Lisa Ostrikoff of BizBoxTV recently asked her friends on Facebook the following:
1970s: 70% said they had a great deal or fair amount of confidence in the Press/Media. Today, that number sits at 47%. What’s your take?
Well Lisa, I’ve thought a bit about it, and here’s what I think:
Gone are the days where traditional media is the only voice we have to listen to, or to rely on to put out our message. I’ve heard this perspective before with regards to people having a message to deliver, but I’ve never really thought about it from the point of view of being the receiver with the power to filter what I’m consuming and just how fragmented information can get because of that.
As a heavy consumer of new media, I love the variety of viewpoints that are available to me on any given issue. However, because the choice of what to consume and which message to listen to is now mine, I feel a responsibility as a reader to seek out a balance of viewpoints and to attempt to keep my information the least skewed in any particular direction as possible.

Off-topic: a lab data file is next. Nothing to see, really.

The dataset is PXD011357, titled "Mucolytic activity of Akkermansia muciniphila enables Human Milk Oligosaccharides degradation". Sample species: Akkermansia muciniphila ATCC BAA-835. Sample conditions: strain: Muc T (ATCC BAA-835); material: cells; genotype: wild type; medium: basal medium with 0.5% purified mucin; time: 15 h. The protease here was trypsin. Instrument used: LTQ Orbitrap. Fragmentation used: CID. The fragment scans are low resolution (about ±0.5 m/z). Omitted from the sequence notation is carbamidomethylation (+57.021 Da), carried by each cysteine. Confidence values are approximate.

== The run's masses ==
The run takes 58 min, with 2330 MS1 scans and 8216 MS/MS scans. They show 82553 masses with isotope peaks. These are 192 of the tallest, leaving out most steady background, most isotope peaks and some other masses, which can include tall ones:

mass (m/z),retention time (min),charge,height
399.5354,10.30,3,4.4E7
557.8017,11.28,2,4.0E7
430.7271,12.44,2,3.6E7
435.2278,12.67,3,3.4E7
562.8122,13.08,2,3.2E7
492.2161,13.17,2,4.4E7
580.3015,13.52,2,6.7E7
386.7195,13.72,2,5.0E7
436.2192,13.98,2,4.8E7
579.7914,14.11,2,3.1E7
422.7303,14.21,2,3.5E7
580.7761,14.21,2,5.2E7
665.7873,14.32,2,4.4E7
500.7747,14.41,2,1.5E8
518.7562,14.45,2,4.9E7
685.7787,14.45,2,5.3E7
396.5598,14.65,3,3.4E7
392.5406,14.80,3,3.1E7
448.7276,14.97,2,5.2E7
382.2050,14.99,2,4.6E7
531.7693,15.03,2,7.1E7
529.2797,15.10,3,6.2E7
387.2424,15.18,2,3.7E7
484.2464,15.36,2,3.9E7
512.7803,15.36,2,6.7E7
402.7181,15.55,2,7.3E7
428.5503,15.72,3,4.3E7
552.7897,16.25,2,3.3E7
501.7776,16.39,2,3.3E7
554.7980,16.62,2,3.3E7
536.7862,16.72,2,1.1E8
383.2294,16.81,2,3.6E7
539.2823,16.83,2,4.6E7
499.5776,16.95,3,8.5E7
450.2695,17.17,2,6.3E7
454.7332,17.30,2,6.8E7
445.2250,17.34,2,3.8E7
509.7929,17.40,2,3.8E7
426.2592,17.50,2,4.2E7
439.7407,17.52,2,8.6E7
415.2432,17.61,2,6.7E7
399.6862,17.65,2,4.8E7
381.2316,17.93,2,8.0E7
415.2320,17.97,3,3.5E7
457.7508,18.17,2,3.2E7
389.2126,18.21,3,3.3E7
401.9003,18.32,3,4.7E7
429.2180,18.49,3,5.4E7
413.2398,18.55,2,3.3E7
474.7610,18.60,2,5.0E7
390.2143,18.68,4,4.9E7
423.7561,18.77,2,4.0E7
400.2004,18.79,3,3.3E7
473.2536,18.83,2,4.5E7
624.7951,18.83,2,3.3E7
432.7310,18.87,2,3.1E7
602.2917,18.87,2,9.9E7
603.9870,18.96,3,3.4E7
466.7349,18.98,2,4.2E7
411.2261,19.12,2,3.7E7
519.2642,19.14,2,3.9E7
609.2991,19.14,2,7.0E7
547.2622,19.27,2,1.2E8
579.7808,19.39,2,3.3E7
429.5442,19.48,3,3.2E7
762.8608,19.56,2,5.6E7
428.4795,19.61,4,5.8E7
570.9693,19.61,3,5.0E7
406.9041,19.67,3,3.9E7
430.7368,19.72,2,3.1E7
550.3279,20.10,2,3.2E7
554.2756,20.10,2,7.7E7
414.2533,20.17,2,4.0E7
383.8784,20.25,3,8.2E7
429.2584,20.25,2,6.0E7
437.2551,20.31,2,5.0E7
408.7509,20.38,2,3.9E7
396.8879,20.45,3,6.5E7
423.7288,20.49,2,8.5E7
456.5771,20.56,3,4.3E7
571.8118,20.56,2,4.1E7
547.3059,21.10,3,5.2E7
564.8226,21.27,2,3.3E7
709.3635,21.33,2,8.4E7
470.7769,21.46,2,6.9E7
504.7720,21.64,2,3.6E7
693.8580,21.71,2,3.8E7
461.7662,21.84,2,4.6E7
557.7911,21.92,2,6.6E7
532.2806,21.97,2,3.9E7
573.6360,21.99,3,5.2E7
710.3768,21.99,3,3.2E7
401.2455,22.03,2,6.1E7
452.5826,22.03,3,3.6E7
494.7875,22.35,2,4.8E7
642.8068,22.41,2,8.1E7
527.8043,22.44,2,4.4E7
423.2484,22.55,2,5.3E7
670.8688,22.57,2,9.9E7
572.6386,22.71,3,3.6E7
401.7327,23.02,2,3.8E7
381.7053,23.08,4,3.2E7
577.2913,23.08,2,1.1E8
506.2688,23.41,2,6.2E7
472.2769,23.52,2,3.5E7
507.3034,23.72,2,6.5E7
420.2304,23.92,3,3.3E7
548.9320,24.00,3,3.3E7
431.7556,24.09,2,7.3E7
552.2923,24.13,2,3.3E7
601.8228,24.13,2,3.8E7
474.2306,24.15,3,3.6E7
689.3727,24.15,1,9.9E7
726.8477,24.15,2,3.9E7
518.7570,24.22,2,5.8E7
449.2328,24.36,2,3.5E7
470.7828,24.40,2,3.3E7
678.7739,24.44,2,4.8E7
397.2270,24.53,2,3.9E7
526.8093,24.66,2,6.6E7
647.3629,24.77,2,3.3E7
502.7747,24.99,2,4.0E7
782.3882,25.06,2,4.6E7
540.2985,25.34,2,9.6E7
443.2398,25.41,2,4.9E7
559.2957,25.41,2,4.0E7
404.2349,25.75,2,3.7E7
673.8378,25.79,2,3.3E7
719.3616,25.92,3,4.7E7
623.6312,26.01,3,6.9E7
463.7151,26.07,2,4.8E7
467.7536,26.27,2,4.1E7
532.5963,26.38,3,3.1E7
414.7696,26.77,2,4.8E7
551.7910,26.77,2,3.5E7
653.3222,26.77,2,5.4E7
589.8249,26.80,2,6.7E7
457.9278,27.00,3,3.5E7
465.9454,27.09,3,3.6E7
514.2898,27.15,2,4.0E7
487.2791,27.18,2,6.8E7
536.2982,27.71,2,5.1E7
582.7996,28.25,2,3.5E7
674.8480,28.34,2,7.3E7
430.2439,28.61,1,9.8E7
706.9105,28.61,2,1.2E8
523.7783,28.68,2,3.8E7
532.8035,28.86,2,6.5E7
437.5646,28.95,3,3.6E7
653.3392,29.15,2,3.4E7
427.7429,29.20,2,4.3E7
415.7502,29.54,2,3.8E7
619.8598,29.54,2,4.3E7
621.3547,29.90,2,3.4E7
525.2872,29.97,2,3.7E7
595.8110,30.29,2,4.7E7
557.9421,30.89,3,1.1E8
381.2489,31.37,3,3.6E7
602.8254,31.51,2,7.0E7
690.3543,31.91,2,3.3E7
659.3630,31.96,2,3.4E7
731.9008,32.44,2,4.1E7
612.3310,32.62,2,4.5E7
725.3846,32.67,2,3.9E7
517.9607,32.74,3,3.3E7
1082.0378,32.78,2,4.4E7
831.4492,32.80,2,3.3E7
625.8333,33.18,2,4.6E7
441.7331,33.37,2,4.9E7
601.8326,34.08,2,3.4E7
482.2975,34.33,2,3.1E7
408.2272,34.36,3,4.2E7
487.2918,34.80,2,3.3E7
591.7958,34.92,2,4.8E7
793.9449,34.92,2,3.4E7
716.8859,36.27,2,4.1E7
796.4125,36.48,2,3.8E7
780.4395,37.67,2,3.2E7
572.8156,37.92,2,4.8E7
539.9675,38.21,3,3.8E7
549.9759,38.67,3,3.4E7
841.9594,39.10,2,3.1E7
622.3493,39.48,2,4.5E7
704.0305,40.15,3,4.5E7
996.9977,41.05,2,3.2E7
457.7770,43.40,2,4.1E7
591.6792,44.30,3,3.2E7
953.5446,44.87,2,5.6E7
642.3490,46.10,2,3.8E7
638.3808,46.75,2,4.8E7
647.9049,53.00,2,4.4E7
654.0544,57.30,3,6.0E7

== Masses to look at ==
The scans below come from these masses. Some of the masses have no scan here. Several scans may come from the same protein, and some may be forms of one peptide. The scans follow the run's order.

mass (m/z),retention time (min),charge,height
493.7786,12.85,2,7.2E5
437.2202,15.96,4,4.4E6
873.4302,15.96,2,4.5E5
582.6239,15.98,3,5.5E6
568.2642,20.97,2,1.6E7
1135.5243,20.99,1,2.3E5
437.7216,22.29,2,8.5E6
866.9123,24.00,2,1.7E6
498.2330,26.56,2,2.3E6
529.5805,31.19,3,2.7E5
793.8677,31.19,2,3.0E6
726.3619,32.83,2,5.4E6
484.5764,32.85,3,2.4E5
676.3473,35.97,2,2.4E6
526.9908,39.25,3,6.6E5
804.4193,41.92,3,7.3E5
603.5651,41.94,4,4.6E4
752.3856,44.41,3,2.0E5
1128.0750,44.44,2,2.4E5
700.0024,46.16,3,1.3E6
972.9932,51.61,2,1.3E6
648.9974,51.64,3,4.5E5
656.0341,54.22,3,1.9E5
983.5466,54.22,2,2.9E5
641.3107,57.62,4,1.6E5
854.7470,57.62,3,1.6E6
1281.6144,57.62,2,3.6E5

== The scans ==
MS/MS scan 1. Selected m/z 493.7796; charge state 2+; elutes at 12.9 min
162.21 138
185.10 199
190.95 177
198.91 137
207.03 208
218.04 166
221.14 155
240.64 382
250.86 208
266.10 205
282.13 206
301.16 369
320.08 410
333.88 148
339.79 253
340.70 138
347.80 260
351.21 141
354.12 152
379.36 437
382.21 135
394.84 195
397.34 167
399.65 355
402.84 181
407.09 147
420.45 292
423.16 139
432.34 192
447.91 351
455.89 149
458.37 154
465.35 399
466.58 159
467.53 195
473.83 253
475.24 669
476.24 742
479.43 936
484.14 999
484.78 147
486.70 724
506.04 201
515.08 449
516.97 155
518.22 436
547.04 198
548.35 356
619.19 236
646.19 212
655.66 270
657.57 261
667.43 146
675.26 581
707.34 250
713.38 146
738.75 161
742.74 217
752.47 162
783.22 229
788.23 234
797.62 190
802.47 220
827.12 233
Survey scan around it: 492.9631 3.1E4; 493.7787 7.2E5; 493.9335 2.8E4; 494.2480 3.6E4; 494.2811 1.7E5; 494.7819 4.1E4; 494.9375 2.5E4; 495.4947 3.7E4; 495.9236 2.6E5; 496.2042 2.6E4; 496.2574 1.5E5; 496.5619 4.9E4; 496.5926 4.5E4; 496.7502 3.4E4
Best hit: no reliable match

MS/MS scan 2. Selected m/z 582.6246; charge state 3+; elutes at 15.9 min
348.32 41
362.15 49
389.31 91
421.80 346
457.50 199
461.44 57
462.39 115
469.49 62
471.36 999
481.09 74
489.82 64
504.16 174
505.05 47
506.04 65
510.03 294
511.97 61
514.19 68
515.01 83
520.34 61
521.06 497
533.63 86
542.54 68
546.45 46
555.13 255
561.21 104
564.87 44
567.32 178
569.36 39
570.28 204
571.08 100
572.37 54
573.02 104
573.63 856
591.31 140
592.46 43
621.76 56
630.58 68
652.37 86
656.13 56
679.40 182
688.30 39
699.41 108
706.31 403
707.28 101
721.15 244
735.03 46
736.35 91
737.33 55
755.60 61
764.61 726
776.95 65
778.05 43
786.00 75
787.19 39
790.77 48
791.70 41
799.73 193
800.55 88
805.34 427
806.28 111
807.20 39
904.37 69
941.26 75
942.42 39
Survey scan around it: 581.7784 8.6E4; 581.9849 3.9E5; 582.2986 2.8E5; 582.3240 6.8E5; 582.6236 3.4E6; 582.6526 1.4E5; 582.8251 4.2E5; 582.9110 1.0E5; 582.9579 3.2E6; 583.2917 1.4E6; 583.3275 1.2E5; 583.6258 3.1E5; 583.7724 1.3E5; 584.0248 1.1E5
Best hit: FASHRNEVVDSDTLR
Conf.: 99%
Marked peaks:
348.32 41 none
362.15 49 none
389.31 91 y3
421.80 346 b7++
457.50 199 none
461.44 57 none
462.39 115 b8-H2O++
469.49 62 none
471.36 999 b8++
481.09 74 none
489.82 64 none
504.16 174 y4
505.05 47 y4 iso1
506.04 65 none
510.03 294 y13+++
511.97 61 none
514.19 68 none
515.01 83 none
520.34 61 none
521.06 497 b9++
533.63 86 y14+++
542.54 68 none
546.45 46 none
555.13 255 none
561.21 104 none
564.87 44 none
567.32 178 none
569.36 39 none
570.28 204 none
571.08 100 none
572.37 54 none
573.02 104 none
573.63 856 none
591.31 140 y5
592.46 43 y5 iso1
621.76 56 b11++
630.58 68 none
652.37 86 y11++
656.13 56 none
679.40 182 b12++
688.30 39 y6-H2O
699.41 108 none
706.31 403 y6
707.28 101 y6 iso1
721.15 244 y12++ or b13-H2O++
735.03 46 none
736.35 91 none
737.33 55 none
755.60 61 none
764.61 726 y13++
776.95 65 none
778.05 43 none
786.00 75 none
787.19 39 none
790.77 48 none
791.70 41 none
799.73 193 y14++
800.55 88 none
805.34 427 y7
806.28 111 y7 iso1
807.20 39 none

Before the onus was on the broadcaster or the reporter to ensure a balanced representation of the facts. But with the shift in power from traditional media controlling the message to everyone being able to weigh in on the conversation, we must also shoulder part of the responsibility of ensuring we’re getting all the facts and listening to at least a few different sides of every story before making up our minds.
With great power comes great responsibility. And so if you are choosing to consume information in a similar fashion to the way I do, it’s up to you to also do your due diligence and make sure you’ve hunted down the facts on an issue before making up your mind.